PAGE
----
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The smartest financial decision that I ever made was paying off my mortgage early. Mainly because it gave me the freedom to take risks at work. Some people believe that you shouldn’t pay off your mortgage because you could invest the difference. However, this is not always better.
I ran the numbers and found that by paying off my home instead of investing in the stock market, the difference was a minuscule 0.1%. During the period that I was paying off my mortgage (2004-2012), the S&P 500 rose a paltry 3.6%, including dividends. In turn, my effective mortgage rate (when factoring the refinancing and mortgage tax deduction benefits) resulted in a return of 3.5%. I would gladly forgo 0.1% in order to get out of debt. Wouldn’t you?
In turn, once I paid off my debt, my work life really improved. Since I no longer had a burdensome mortgage, I took more chances at work. I figured the worst thing that could happen was I could be fired. But since I had the house paid off and had accumulated an emergency fund that could sustain me, I figured I had nothing to lose.
With that mentality, I started to go on the offensive at work. I took on interesting and challenging projects that others shied away from. Some of my friends even warned me that I’d probably fail, so I shouldn’t bother. Heck, I remember being one of those people at one point. Who wants to rock the boat?
I remember like it was yesterday, when I took on my first hard project. I was passionate about the project but knew that it would be incredibly challenging. I’d love to tell you that I achieved a breakthrough, and everyone praised me. But unfortunately, I didn’t reach my goal. But there was a silver lining.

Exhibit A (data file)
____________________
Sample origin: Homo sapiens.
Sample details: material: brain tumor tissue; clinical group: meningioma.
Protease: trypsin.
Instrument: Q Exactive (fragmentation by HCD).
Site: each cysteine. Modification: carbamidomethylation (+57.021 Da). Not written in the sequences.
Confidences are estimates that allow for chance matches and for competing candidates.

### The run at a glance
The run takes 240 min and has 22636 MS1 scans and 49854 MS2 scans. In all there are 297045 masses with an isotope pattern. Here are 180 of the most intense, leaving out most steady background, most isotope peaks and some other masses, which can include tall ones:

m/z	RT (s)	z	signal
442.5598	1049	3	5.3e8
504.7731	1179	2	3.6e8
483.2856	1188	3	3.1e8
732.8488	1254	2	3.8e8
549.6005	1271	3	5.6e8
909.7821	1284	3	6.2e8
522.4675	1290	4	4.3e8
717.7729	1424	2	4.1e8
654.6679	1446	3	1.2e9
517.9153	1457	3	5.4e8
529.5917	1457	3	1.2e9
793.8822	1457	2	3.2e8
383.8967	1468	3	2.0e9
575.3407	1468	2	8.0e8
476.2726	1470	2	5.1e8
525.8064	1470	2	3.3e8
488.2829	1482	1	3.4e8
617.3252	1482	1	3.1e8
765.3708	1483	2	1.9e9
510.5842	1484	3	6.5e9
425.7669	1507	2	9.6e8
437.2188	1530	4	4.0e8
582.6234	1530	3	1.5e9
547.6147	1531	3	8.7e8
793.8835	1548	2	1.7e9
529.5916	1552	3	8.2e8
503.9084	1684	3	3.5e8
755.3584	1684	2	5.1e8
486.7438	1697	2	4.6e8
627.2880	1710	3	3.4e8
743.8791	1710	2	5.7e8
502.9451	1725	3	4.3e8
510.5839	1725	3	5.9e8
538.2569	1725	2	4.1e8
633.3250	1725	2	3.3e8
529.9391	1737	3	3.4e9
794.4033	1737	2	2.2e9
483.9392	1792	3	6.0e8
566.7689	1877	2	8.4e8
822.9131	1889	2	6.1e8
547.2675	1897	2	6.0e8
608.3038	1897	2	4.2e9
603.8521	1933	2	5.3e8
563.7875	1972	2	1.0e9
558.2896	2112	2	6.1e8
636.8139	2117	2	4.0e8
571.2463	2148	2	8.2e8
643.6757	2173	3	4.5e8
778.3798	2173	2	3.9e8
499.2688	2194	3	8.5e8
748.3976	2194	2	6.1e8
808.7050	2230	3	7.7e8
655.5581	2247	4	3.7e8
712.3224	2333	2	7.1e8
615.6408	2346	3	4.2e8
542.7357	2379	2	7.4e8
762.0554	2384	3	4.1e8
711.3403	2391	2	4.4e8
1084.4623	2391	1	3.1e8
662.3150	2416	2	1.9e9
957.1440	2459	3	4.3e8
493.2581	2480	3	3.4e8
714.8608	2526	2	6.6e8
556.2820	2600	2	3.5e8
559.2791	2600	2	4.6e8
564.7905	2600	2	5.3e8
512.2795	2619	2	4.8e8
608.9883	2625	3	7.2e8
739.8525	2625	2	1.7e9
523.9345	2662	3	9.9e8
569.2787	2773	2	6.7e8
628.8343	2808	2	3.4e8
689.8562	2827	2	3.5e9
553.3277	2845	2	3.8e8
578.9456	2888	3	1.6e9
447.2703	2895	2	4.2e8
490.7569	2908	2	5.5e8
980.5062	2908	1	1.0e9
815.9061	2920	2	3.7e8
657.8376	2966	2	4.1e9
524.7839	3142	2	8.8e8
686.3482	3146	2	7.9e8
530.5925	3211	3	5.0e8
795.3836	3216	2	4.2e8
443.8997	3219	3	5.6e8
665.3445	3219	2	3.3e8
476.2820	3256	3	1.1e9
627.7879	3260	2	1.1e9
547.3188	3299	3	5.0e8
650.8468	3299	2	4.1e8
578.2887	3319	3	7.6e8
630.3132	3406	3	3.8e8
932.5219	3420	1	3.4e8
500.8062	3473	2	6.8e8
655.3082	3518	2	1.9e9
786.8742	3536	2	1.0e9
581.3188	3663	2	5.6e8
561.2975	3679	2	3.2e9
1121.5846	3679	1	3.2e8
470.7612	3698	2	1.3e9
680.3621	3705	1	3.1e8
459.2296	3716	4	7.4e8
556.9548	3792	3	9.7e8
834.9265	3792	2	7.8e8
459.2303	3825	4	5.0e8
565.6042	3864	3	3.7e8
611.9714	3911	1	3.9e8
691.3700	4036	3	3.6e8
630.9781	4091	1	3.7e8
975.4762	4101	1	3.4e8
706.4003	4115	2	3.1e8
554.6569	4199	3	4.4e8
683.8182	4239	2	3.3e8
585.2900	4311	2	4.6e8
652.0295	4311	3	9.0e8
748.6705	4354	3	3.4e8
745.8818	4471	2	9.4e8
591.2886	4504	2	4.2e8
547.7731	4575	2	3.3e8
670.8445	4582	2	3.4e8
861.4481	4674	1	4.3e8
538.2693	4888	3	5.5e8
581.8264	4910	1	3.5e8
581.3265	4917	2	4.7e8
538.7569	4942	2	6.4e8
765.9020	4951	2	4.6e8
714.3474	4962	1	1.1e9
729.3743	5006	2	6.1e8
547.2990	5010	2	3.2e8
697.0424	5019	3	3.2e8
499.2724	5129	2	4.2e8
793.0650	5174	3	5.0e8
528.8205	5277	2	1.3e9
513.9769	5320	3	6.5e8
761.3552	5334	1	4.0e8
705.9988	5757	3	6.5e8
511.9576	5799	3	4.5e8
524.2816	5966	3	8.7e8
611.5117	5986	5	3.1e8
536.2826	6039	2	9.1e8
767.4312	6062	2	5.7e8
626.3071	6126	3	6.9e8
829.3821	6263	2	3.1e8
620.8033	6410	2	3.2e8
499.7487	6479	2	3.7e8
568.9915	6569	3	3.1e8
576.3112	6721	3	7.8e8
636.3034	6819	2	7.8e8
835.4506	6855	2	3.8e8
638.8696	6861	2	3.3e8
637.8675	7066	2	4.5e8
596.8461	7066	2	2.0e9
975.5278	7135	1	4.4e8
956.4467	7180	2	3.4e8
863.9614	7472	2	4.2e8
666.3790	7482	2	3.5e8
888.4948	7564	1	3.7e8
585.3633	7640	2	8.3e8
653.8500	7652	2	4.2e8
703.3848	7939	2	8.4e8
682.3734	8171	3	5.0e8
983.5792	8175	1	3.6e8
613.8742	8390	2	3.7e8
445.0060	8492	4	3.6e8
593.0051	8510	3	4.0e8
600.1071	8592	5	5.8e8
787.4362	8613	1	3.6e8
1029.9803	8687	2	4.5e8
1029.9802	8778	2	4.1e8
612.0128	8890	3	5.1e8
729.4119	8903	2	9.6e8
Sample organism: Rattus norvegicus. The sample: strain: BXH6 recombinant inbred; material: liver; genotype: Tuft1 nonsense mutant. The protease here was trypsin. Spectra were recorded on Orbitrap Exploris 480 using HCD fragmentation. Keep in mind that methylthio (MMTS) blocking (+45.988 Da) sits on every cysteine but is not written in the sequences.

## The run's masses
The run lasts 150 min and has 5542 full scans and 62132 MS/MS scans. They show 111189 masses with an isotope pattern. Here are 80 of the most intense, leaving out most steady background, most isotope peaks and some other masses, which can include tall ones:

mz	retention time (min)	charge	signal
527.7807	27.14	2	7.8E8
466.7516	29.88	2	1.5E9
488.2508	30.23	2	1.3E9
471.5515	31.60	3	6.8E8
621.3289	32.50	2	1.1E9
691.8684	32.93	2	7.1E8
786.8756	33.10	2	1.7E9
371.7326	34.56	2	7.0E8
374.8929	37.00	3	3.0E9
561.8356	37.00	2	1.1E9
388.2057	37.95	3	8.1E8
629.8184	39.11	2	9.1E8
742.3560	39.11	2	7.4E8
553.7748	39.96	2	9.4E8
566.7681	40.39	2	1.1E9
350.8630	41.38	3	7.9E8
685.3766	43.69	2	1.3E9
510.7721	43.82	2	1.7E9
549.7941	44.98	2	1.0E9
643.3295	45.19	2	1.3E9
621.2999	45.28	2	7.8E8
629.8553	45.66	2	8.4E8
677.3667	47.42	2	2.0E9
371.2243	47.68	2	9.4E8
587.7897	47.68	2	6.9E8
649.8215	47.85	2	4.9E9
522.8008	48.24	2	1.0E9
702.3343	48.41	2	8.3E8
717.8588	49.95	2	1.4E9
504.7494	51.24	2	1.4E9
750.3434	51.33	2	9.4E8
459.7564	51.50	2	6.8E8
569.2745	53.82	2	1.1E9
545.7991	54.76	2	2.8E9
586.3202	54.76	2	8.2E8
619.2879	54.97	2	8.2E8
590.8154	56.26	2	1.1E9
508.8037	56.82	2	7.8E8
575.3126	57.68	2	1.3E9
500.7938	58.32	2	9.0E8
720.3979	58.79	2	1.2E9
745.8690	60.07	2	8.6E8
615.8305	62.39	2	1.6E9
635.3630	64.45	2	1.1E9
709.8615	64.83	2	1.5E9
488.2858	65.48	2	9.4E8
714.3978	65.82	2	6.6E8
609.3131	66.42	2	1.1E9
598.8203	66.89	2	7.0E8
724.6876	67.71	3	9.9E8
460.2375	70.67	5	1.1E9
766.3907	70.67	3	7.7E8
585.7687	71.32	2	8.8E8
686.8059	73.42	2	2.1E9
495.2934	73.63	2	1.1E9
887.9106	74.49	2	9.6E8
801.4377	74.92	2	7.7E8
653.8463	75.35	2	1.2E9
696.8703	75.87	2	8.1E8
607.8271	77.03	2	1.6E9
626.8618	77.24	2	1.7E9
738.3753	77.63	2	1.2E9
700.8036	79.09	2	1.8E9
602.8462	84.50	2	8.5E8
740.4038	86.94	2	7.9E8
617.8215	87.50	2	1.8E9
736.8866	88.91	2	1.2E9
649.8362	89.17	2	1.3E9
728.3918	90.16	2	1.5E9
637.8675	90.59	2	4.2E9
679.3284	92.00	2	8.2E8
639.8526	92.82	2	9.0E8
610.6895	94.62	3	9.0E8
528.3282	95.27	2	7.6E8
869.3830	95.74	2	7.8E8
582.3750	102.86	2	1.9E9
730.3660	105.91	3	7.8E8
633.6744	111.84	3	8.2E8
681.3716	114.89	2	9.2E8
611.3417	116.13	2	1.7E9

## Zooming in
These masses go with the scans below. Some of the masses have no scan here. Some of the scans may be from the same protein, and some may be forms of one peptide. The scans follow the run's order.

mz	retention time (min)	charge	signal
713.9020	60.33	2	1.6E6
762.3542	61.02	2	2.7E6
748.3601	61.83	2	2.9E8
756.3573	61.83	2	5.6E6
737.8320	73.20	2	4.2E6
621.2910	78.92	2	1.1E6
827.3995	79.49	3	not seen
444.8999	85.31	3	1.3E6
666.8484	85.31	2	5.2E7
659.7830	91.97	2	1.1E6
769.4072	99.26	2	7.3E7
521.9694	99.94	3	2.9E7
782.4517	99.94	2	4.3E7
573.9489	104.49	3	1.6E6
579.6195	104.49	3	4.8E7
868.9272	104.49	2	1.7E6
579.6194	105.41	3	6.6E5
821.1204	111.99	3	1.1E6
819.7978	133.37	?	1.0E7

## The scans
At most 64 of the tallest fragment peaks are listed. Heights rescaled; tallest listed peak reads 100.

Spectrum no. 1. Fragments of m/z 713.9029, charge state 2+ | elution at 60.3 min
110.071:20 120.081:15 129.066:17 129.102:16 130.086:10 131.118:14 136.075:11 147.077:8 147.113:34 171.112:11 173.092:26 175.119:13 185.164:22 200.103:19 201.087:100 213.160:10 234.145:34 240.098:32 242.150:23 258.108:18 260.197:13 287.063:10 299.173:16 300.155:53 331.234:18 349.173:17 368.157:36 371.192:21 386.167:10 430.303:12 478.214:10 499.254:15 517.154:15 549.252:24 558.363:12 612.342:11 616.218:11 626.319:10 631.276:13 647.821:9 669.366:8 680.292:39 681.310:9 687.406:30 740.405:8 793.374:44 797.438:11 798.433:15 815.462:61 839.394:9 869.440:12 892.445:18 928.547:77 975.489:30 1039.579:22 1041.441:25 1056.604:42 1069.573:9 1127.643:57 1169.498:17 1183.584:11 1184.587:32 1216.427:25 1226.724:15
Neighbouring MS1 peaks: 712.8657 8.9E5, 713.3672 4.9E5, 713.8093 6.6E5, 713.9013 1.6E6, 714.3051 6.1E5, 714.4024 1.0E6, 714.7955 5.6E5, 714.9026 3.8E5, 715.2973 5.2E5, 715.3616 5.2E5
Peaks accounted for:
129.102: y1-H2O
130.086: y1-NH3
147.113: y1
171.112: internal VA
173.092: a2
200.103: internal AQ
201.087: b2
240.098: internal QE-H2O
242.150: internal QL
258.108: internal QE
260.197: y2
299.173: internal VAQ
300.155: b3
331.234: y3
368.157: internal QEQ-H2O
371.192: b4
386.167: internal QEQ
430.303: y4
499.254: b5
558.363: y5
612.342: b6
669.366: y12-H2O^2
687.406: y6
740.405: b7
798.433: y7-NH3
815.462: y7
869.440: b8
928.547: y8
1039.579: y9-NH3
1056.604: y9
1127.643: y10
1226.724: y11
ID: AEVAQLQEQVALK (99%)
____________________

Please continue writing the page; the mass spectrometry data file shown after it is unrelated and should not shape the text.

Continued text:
Somehow, I impressed management with the progress that I made. That opened other doors to pursue the projects that I was passionate about. I built success upon success with each new project. Before I knew it, I received rewards from my employer, along with an improved reputation. I received promotions, then bigger promotions and bigger teams. My sphere of influence became greater, and I ended up in a managerial position that I would have never anticipated. I experienced all of that simply because I was able to work fearlessly without a mortgage weighing me down.
Looking back, I kick myself and think that I should have been even more aggressive from the start. But knowing myself, I needed to have the security of being debt-free before I took those risks.
So when you ask me about the smartest decision that I ever made, it’s a no-brainer for me. My satisfaction and overall experience at work has drastically improved since paying off my mortgage.